We measured the incidence of successful transfer for the patients exposed to the DA protocol and the control (ED-to-ED) cohort. The incidence of successful transfer was defined as the number of patients who were physically transferred to our hospital divided by those who were clinically accepted for transfer.
Outcome measures were defined a priori and tracked during the course of the patient’s hospital admission. The primary outcome measure was the mortality and morbidity related to the DA process. A group of evaluators composed of trauma surgeons and nurses met during the study period at a weekly peer-reviewed morbidity and mortality conference to examine all complications of patients who were transferred via the DA process. The group analyzed whether the complication was related to the DA protocol. Cases were categorized according to preventability and opportunities for improvement were identified, followed by specific action plans. DA patients without a complication but with an event which risked safety or violated established protocols or processes were reported through an internal ‘safety report’ mechanism to the corresponding quality assessment officer. After a root cause analysis by the providers involved in the care and other appropriate parties, an action plan was determined to prevent any similar occurrence in the future.
Secondary outcome measures included the rate of adverse events potentially related to transfer among patients transferred using the DA protocol, overall hospital mortality and the timing of CT at the receiving hospital. Adverse events potentially related to transfer were (1) activation of a rapid response or cardiac arrest for a patient triaged to the surgical ward within 24 hours of admission and (2) up-triage of the patient to a higher level of care (ICU) within 24 hours of admission. Timing of CT was analyzed only for patients undergoing CT within 6 hours of admission.
For comparisons between the DA cohort and the control (ED-to-ED) cohort, we used χ2 and Fisher’s exact tests to assess statistical differences for categorical values and Student t-test for continuous values. A p value of less than 0.05 was considered statistically significant in all cases. Statistical analysis was performed using STATA V.15.1.
There were 23 patients admitted via DA during the study period, and 106 patients were admitted via the standard ED-to-ED pathway. Table 2 demonstrates patient characteristics and trauma presentation of the two cohorts. Patients were not different in terms of age, race, ethnicity, ICU LOS or hospital LOS. Overall, trauma mechanism, ISS score, GCS score and most AIS score were not significantly different. A high chest AIS score (3 to 6) and a low external AIS score (1 to 2) were more frequent in the DA cohort.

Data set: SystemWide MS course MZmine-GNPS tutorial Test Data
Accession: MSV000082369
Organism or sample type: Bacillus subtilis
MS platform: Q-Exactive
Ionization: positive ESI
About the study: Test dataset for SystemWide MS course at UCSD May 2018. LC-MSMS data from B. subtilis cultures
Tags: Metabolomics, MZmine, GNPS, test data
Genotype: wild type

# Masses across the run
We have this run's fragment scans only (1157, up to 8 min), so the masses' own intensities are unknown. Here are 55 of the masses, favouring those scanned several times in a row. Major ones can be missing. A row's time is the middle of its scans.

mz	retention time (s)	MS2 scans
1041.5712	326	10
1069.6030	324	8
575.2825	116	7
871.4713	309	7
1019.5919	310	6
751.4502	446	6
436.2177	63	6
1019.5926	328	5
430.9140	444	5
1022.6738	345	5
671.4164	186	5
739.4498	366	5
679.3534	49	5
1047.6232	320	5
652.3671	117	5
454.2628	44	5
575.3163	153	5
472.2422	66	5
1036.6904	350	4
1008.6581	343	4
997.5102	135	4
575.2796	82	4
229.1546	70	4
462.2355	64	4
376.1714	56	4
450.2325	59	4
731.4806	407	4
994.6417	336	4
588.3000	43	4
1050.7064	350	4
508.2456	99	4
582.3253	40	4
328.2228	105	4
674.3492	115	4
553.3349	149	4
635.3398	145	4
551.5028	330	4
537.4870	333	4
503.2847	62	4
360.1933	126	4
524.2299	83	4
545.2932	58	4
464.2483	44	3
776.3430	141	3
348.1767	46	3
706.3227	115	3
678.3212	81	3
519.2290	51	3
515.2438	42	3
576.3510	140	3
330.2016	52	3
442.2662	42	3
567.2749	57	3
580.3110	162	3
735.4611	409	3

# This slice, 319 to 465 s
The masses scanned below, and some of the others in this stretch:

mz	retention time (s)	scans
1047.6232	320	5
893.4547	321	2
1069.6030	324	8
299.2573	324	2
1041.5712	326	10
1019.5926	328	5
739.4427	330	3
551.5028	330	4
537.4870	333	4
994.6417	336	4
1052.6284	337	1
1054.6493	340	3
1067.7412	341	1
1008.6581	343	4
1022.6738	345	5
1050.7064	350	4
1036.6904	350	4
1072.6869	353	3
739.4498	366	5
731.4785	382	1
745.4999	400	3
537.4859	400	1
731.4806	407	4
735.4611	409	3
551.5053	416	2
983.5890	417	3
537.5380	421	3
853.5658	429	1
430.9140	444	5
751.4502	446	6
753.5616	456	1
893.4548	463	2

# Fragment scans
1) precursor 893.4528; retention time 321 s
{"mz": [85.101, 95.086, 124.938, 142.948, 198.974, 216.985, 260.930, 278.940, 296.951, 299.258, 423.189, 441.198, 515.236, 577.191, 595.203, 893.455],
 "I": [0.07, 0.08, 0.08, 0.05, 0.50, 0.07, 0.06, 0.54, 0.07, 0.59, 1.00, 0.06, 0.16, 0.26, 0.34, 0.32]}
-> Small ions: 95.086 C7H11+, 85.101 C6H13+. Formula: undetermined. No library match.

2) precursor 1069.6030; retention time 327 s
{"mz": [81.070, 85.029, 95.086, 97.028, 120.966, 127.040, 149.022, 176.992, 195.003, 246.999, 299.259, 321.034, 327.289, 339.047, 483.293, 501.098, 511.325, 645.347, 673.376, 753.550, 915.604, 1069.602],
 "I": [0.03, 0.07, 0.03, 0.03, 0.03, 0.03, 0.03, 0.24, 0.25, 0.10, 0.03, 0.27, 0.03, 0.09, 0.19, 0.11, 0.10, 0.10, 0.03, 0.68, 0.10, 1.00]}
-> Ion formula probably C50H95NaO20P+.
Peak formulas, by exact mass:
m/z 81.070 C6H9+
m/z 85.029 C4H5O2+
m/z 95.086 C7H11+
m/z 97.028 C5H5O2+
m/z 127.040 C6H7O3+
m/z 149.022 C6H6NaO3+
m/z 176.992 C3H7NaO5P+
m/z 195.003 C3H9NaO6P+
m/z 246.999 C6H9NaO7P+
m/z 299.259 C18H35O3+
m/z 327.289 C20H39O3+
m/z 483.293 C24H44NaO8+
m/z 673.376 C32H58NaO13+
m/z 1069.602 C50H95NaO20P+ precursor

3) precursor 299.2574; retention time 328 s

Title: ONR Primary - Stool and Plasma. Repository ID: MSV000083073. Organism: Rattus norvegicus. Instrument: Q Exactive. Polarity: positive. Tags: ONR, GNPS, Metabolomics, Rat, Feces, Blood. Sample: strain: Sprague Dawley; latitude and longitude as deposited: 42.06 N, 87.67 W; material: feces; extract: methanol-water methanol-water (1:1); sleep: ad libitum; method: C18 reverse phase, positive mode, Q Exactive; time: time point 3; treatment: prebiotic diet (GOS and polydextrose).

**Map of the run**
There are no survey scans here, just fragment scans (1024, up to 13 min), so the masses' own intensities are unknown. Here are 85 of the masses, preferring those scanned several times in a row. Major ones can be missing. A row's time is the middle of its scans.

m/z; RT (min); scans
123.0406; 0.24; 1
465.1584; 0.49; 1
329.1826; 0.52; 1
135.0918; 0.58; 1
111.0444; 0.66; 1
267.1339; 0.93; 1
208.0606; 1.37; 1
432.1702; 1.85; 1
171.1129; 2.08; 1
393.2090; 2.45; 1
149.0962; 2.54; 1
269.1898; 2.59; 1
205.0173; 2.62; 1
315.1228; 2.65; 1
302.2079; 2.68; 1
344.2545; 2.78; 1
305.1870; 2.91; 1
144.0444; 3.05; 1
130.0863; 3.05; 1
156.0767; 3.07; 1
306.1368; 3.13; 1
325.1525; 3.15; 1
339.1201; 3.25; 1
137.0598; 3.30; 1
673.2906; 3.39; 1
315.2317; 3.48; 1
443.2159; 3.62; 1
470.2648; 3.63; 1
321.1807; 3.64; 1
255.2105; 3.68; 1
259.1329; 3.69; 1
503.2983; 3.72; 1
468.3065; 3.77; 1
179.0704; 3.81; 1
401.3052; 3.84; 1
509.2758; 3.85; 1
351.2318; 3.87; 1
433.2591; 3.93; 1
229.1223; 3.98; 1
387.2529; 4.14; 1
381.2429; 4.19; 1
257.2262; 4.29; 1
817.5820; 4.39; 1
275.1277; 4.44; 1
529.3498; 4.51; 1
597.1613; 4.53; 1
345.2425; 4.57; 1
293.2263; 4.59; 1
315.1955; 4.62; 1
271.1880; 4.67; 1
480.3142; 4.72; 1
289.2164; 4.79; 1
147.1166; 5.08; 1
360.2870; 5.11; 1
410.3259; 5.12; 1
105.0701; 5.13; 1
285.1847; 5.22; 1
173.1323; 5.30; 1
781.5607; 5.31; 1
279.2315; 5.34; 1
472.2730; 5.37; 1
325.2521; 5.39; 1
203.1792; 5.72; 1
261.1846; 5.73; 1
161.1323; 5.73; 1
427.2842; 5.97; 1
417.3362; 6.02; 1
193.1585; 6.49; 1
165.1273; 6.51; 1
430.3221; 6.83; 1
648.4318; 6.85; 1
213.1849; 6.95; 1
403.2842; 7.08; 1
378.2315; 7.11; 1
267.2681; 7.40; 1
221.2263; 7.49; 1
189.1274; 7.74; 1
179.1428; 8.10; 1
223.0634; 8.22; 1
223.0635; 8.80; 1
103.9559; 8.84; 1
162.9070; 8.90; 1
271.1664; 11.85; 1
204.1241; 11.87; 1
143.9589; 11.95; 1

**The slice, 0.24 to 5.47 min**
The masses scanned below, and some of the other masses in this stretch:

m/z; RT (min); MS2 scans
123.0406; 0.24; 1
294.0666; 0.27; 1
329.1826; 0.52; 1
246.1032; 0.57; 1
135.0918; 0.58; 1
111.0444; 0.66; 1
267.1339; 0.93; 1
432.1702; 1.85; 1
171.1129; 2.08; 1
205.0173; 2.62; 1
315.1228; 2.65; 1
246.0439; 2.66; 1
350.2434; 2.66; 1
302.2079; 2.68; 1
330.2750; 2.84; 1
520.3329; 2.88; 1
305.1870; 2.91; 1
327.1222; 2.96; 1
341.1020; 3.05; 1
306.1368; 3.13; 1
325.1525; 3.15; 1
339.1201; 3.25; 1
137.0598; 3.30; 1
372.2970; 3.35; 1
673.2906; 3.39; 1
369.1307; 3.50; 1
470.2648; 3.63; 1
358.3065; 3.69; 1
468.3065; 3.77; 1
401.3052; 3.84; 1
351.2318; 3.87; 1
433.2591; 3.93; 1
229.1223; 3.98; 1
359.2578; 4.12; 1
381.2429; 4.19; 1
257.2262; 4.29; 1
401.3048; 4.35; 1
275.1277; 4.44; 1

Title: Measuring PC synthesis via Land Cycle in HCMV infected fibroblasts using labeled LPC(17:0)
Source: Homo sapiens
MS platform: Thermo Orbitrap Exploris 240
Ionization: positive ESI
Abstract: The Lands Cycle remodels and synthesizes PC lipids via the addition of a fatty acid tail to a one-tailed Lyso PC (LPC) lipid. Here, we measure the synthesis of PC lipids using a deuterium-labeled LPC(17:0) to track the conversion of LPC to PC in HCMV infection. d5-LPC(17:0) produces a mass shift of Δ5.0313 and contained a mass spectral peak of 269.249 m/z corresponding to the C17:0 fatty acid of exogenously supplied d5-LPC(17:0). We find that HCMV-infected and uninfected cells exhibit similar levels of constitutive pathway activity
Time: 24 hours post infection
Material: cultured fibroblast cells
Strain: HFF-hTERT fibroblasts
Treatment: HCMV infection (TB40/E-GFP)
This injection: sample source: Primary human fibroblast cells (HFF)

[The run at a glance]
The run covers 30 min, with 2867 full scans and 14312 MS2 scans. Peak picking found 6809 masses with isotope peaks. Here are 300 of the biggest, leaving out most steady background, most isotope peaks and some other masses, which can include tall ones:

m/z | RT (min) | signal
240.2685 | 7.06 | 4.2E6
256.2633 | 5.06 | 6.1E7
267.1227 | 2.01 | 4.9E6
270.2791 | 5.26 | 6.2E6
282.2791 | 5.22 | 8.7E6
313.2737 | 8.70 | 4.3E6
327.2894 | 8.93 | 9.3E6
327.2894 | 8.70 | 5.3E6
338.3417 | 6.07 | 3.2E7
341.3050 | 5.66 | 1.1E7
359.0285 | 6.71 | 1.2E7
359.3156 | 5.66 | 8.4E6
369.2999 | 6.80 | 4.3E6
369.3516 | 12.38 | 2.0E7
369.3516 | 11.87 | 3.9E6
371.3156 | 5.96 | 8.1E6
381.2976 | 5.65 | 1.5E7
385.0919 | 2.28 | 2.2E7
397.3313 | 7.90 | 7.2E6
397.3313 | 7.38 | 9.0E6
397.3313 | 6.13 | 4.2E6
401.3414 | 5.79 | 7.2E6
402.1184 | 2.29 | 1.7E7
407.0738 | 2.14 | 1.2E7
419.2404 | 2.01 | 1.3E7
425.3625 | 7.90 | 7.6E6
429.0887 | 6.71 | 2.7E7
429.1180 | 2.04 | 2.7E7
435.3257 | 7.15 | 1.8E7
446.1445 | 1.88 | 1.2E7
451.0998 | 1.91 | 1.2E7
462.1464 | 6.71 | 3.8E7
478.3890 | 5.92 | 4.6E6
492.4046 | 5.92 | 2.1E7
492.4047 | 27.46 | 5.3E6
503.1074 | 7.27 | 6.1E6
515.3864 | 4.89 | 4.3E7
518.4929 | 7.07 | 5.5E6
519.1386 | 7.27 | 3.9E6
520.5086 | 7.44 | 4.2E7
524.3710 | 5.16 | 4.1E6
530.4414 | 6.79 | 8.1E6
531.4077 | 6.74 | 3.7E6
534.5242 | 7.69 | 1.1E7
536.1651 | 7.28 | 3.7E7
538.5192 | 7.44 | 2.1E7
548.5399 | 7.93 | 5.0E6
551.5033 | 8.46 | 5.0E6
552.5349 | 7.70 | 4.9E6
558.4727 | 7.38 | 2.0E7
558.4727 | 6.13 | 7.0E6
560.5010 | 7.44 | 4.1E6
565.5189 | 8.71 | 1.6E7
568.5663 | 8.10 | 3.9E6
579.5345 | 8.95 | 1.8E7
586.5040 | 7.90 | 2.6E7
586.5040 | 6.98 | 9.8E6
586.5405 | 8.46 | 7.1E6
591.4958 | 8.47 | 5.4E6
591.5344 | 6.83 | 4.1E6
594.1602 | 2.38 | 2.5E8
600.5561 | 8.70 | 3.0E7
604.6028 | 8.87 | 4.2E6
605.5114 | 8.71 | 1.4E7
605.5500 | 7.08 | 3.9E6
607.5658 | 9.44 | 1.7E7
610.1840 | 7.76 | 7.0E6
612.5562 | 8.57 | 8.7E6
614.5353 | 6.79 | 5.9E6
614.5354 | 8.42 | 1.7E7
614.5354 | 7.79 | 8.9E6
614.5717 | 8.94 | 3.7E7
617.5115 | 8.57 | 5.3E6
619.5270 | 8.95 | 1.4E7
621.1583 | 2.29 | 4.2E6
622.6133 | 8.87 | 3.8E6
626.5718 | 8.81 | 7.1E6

The incidence of successful transfer from the referring hospital was 82.1%. Five patients could not be transferred despite activation of the DA protocol. In all cases, the reason that the patient could not be successfully transferred was that a bed could not be identified within 10 minutes, which was the a priori defined turnaround time to decision. Figure 2 shows the location and success of transfers from referring EDs of a lower-level trauma center.
There were no morbidity and mortality events attributed to the DA transfer process. Table 3 illustrates the comparison between the DA and ED-to-ED cohorts. The DA cohort had a lower rate of transfer compared with the ED-to-ED cohort (23, 82.1% vs. 106, 100%; p value<0.001). Time from request to arrival, up-triage to an ICU within 24 hours of arrival and rapid response/cardiopulmonary arrest within 24 hours of arrival, overall hospital mortality, and time to CT scan for those ordered within 6 hours of arrival were not different among the two cohorts. Among the three mortality events in patients in the DA cohort, all were attributable to patient and/or family wishes to focus on end-of-life care in the setting of severe injuries and were not related to the DA process.
There were 6 (26.1%) patients in the DA cohort who received an operating room procedure after transfer. These included replacement of the ascending aorta, rib Fx fixation, hemicraniectomy, cervical spine fusion and open reduction of a femur Fx, and stenting of the subclavian artery.